'Cool' idea may potentialy cut one-third in tropical data centers' energy bills
Nanyang Technological University (NTU) and Toshiba have developed an advanced cooling technology that will enable data centres in tropical countries to be more energy efficient, cutting energy bills by one-third.
Researchers are now test-bedding a new data centre that combines Toshiba's air cooling technology with NTU's advanced info-communications technology (ICT).
The innovative test-bed located in Singapore, aims to provide a sustainable solution for data centres operating in South-East Asia's tropical climate. This is done by using cutting-edge modular structure – container-sized modules which can stand alone or be combined together for more computing power – coupled with a smart cooling system.
This new cooling system makes use of the air outside the data centre for cooling purposes whenever feasible, such as when the outside air temperature is lower than the hot-air temperature inside the data centre. Most data centres use air-conditioning to cool their high speed computers round the clock, using re-circulated air regardless of its temperature, thus churning up a huge energy bill, as it takes more energy to cool down hot air.
The new ICT technologies developed by NTU will optimise the use of computer servers in the data centre by consolidating multiple applications from different servers into one server, then putting the other servers which are not in use into sleep mode, saving both electricity and the energy needed to cool them.
Data centres, which house and maintain back-end information technology (IT) systems and data stores consisting of mainframes, servers and databases, typically consume 100 to 200 times more energy than office buildings and the energy cost is estimated to be around 50 per cent of an office's operating costs, according to the Department of Energy in the United States.
In Singapore, the capacity of data centres is growing at a rate of 15 to 20 per cent per year. Data from the Infocomm Development Authority (IDA) of Singapore shows that the top 10 largest data centres in Singapore in total consume an energy equivalent of 130,000 typical households - which is more than 10% of all households in Singapore.
If successful, the Toshiba-NTU advanced cooling technology can be implemented in Singapore and South-East Asia, which would result in significant savings of both energy and operating costs for governments and companies.
With energy costs ever rising, data centres around the world have an urgent need to reduce their energy consumption to cut costs and to conserve the environment. The technologies employed in this test-bed have already demonstrated impressive energy savings of up to 40 per cent as compared to conventional data centres in Japan. Simulations also indicate that the new system could reduce 2,800 tonnes in carbon dioxide emissions.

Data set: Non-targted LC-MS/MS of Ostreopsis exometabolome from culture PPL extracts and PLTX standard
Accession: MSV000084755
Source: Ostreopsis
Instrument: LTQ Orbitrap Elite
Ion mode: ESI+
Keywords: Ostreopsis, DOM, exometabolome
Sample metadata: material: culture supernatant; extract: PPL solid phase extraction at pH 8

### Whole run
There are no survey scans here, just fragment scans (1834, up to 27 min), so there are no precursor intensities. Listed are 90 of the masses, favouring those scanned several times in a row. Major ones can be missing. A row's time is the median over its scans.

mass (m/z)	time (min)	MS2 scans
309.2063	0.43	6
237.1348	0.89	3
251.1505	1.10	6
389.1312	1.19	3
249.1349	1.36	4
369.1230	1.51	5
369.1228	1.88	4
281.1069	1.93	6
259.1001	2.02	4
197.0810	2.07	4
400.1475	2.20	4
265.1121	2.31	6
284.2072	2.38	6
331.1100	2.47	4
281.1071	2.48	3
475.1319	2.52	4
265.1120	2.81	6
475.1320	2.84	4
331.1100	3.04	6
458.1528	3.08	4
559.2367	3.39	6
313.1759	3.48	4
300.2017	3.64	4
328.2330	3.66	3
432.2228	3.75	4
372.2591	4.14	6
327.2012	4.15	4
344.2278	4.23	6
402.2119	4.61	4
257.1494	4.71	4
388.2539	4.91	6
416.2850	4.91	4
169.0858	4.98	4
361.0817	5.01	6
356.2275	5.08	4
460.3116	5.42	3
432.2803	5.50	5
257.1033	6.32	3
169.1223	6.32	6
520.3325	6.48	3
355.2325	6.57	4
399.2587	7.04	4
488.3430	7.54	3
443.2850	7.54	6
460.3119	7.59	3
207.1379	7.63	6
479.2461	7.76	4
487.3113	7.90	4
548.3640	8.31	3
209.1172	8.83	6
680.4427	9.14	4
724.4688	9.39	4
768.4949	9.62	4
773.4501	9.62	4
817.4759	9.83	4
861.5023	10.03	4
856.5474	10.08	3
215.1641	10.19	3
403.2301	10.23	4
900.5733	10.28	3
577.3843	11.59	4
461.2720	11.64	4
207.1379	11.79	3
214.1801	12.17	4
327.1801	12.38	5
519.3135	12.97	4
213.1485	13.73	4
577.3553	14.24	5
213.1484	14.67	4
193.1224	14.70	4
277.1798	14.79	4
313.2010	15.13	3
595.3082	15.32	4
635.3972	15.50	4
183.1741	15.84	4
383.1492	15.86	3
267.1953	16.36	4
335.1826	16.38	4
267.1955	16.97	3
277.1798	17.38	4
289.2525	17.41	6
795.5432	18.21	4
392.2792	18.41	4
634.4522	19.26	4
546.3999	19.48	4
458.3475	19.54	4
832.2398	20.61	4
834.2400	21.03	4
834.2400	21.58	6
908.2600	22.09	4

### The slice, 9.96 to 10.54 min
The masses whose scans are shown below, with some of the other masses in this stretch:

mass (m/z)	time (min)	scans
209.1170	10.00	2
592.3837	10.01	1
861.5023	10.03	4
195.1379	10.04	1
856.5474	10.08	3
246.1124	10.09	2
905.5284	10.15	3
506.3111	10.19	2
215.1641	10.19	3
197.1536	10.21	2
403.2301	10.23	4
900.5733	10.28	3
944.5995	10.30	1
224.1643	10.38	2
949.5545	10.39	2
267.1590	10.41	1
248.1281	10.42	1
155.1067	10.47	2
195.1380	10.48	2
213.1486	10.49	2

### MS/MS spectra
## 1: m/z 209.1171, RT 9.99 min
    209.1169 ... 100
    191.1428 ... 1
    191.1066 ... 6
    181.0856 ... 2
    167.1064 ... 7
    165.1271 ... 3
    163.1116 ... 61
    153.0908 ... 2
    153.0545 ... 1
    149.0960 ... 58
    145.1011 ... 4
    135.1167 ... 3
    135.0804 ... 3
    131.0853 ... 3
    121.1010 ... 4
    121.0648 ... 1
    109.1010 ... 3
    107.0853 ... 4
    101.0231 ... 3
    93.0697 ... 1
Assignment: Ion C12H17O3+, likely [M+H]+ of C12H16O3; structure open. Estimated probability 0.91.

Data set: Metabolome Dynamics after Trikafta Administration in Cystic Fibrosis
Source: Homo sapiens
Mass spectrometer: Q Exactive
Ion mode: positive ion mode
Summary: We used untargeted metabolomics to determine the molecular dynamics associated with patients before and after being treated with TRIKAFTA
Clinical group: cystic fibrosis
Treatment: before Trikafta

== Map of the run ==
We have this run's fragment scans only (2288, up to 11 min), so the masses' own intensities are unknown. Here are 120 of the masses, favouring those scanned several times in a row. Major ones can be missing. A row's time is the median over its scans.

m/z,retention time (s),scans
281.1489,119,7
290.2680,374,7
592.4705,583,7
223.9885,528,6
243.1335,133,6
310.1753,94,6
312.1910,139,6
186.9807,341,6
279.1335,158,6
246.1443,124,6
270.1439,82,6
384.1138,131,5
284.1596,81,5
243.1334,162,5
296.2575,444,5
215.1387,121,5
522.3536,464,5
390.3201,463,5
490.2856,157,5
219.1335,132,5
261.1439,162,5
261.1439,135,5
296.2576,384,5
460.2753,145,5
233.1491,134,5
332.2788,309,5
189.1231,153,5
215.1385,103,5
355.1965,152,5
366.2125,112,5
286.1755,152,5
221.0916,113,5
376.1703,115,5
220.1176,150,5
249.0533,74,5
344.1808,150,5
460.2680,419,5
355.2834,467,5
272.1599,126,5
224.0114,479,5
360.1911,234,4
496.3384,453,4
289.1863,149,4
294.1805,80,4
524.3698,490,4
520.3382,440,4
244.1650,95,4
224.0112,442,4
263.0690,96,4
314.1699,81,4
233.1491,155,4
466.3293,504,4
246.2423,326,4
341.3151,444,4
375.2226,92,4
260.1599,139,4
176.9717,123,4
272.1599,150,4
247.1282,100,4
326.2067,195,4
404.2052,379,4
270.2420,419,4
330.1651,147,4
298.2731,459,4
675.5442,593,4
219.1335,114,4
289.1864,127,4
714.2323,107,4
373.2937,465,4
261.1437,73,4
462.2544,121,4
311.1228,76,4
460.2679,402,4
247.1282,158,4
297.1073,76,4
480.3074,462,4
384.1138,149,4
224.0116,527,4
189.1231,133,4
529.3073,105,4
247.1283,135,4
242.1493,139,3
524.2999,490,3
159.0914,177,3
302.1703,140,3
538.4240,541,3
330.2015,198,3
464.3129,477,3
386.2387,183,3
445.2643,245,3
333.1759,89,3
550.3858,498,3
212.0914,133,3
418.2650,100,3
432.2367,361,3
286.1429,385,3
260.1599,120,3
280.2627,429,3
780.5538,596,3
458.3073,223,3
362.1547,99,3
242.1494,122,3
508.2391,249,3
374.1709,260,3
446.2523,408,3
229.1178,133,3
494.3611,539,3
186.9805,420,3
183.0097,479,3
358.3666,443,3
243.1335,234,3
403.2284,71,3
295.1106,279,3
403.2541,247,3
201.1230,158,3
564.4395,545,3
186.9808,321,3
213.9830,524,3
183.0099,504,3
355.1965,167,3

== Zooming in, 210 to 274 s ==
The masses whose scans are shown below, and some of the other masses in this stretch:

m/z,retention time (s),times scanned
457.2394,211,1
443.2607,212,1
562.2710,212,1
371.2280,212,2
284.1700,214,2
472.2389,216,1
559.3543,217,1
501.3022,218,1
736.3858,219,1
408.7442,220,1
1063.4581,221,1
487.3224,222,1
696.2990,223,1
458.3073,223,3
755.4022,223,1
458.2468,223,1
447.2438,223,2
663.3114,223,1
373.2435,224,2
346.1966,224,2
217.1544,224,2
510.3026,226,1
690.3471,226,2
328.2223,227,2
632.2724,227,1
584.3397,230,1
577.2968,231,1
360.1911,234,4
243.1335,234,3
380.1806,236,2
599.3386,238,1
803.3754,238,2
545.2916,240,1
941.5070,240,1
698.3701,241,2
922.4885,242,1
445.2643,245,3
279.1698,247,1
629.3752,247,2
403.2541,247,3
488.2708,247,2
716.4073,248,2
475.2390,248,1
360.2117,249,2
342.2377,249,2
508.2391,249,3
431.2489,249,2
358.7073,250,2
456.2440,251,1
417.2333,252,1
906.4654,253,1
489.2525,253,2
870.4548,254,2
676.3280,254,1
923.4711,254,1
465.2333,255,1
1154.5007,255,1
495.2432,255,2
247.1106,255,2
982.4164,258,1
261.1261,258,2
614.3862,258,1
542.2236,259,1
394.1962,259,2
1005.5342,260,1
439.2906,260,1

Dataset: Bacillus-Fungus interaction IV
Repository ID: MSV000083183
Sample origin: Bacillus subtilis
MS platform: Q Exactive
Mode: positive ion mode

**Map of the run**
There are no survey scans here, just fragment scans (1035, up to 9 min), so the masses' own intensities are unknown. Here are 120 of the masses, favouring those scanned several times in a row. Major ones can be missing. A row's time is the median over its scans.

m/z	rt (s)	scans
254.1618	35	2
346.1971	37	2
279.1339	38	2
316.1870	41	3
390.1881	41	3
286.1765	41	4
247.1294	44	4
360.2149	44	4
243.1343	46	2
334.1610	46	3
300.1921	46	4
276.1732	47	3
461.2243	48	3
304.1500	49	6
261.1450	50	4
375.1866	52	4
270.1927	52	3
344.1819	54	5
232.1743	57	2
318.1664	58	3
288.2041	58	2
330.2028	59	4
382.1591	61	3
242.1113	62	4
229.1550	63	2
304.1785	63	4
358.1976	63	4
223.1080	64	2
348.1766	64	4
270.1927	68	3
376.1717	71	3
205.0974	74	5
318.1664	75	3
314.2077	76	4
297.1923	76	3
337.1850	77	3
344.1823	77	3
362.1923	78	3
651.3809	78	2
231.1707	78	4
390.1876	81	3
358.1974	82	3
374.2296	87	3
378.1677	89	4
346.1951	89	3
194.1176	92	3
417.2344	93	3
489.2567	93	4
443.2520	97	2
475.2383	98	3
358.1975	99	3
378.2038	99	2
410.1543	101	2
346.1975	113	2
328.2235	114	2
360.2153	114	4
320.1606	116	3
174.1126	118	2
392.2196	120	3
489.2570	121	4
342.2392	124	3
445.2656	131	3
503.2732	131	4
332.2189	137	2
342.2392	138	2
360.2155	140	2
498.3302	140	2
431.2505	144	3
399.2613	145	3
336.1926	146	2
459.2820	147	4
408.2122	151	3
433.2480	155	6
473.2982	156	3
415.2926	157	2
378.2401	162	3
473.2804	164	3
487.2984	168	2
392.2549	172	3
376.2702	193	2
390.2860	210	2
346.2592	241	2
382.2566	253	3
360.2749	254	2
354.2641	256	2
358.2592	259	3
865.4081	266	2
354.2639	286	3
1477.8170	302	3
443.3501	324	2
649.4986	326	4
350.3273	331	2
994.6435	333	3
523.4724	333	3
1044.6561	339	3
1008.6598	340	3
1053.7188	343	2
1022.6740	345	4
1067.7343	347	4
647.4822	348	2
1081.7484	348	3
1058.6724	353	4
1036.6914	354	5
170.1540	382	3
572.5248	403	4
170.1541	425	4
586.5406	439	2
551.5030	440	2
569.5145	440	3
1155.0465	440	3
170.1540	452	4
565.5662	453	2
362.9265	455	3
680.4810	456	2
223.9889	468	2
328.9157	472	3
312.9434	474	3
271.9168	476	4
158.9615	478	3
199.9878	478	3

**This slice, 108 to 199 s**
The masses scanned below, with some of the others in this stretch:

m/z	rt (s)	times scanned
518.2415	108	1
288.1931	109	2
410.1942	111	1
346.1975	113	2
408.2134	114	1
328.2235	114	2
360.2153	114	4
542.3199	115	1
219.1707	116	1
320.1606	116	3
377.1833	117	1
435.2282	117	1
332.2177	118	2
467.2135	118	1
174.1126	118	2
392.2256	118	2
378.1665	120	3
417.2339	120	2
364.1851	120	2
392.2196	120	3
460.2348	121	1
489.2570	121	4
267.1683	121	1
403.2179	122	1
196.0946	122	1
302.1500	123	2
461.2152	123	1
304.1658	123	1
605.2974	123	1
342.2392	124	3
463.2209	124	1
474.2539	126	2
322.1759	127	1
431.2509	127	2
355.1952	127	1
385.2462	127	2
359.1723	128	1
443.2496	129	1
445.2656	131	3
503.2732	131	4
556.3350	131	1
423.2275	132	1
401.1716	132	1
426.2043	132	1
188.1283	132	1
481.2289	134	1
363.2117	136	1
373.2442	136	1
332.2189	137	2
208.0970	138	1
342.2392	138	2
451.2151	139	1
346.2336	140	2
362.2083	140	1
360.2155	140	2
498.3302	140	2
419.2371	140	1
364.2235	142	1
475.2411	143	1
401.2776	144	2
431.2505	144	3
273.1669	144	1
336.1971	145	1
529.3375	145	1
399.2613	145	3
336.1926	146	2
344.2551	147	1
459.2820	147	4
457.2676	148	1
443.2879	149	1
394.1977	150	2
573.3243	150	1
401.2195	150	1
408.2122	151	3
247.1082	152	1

This new modular data centre prototype is managed by an international research team from Toshiba, Energy Research Institute @ NTU (ERI@N), and the university's School of Computer Engineering (SCE), under the Green Data Centre Innovation Challenge by the Singapore Infocomm Development Authority.
Professor Subodh Mhaisalkar, Executive Director of ERI@N, said that energy efficiency solutions for residential and industrial sectors are one of the key areas of research for his centre.
"Data centres, essential for our IT-intensive telecommunications, data transmission and financial sectors, represent one of the highest levels of energy utilisation in Singapore," Prof Mhaisalkar said. "These co-developed cooling solutions, leveraging NTU's expertise in sustainability engineering and technology, will allow us to significantly reduce the energy consumption in modern data centres. I believe that similar approaches and solutions will be adopted for use quite readily in our push to develop green and more energy efficient buildings."
Mr. Ryuji Maruyama, General Manager of Toshiba's Smart Community Division, welcomed the start of the test-bedding, as the transition to Big Data and cloud computing is bringing with it huge demands for energy needed to power and cool data centres.
"The Singapore Infocomm Development Authority has recognised that our modular data centre solution with outside air cooling technology can make a significant contribution to solving this problem. We are confident that our collaboration with NTU will result in a successful demonstration of our technology and position us to contribute to the development of the data centre sector in Singapore and its expansion throughout South-East Asia," Mr Maruyama added.
Associate Professor Ng Wee Keong, Associate Chair of Research from NTU's School of Computer Engineering, said that this is one of the first academia-operated green data centre in the world used for research purposes.
"The technologies under development for this test bed will spearhead Singapore's research in green data centre technological know-how. The data collected will be available to researchers all over the world for further analysis, and to further establish Singapore an international hub for data centre research and deployment."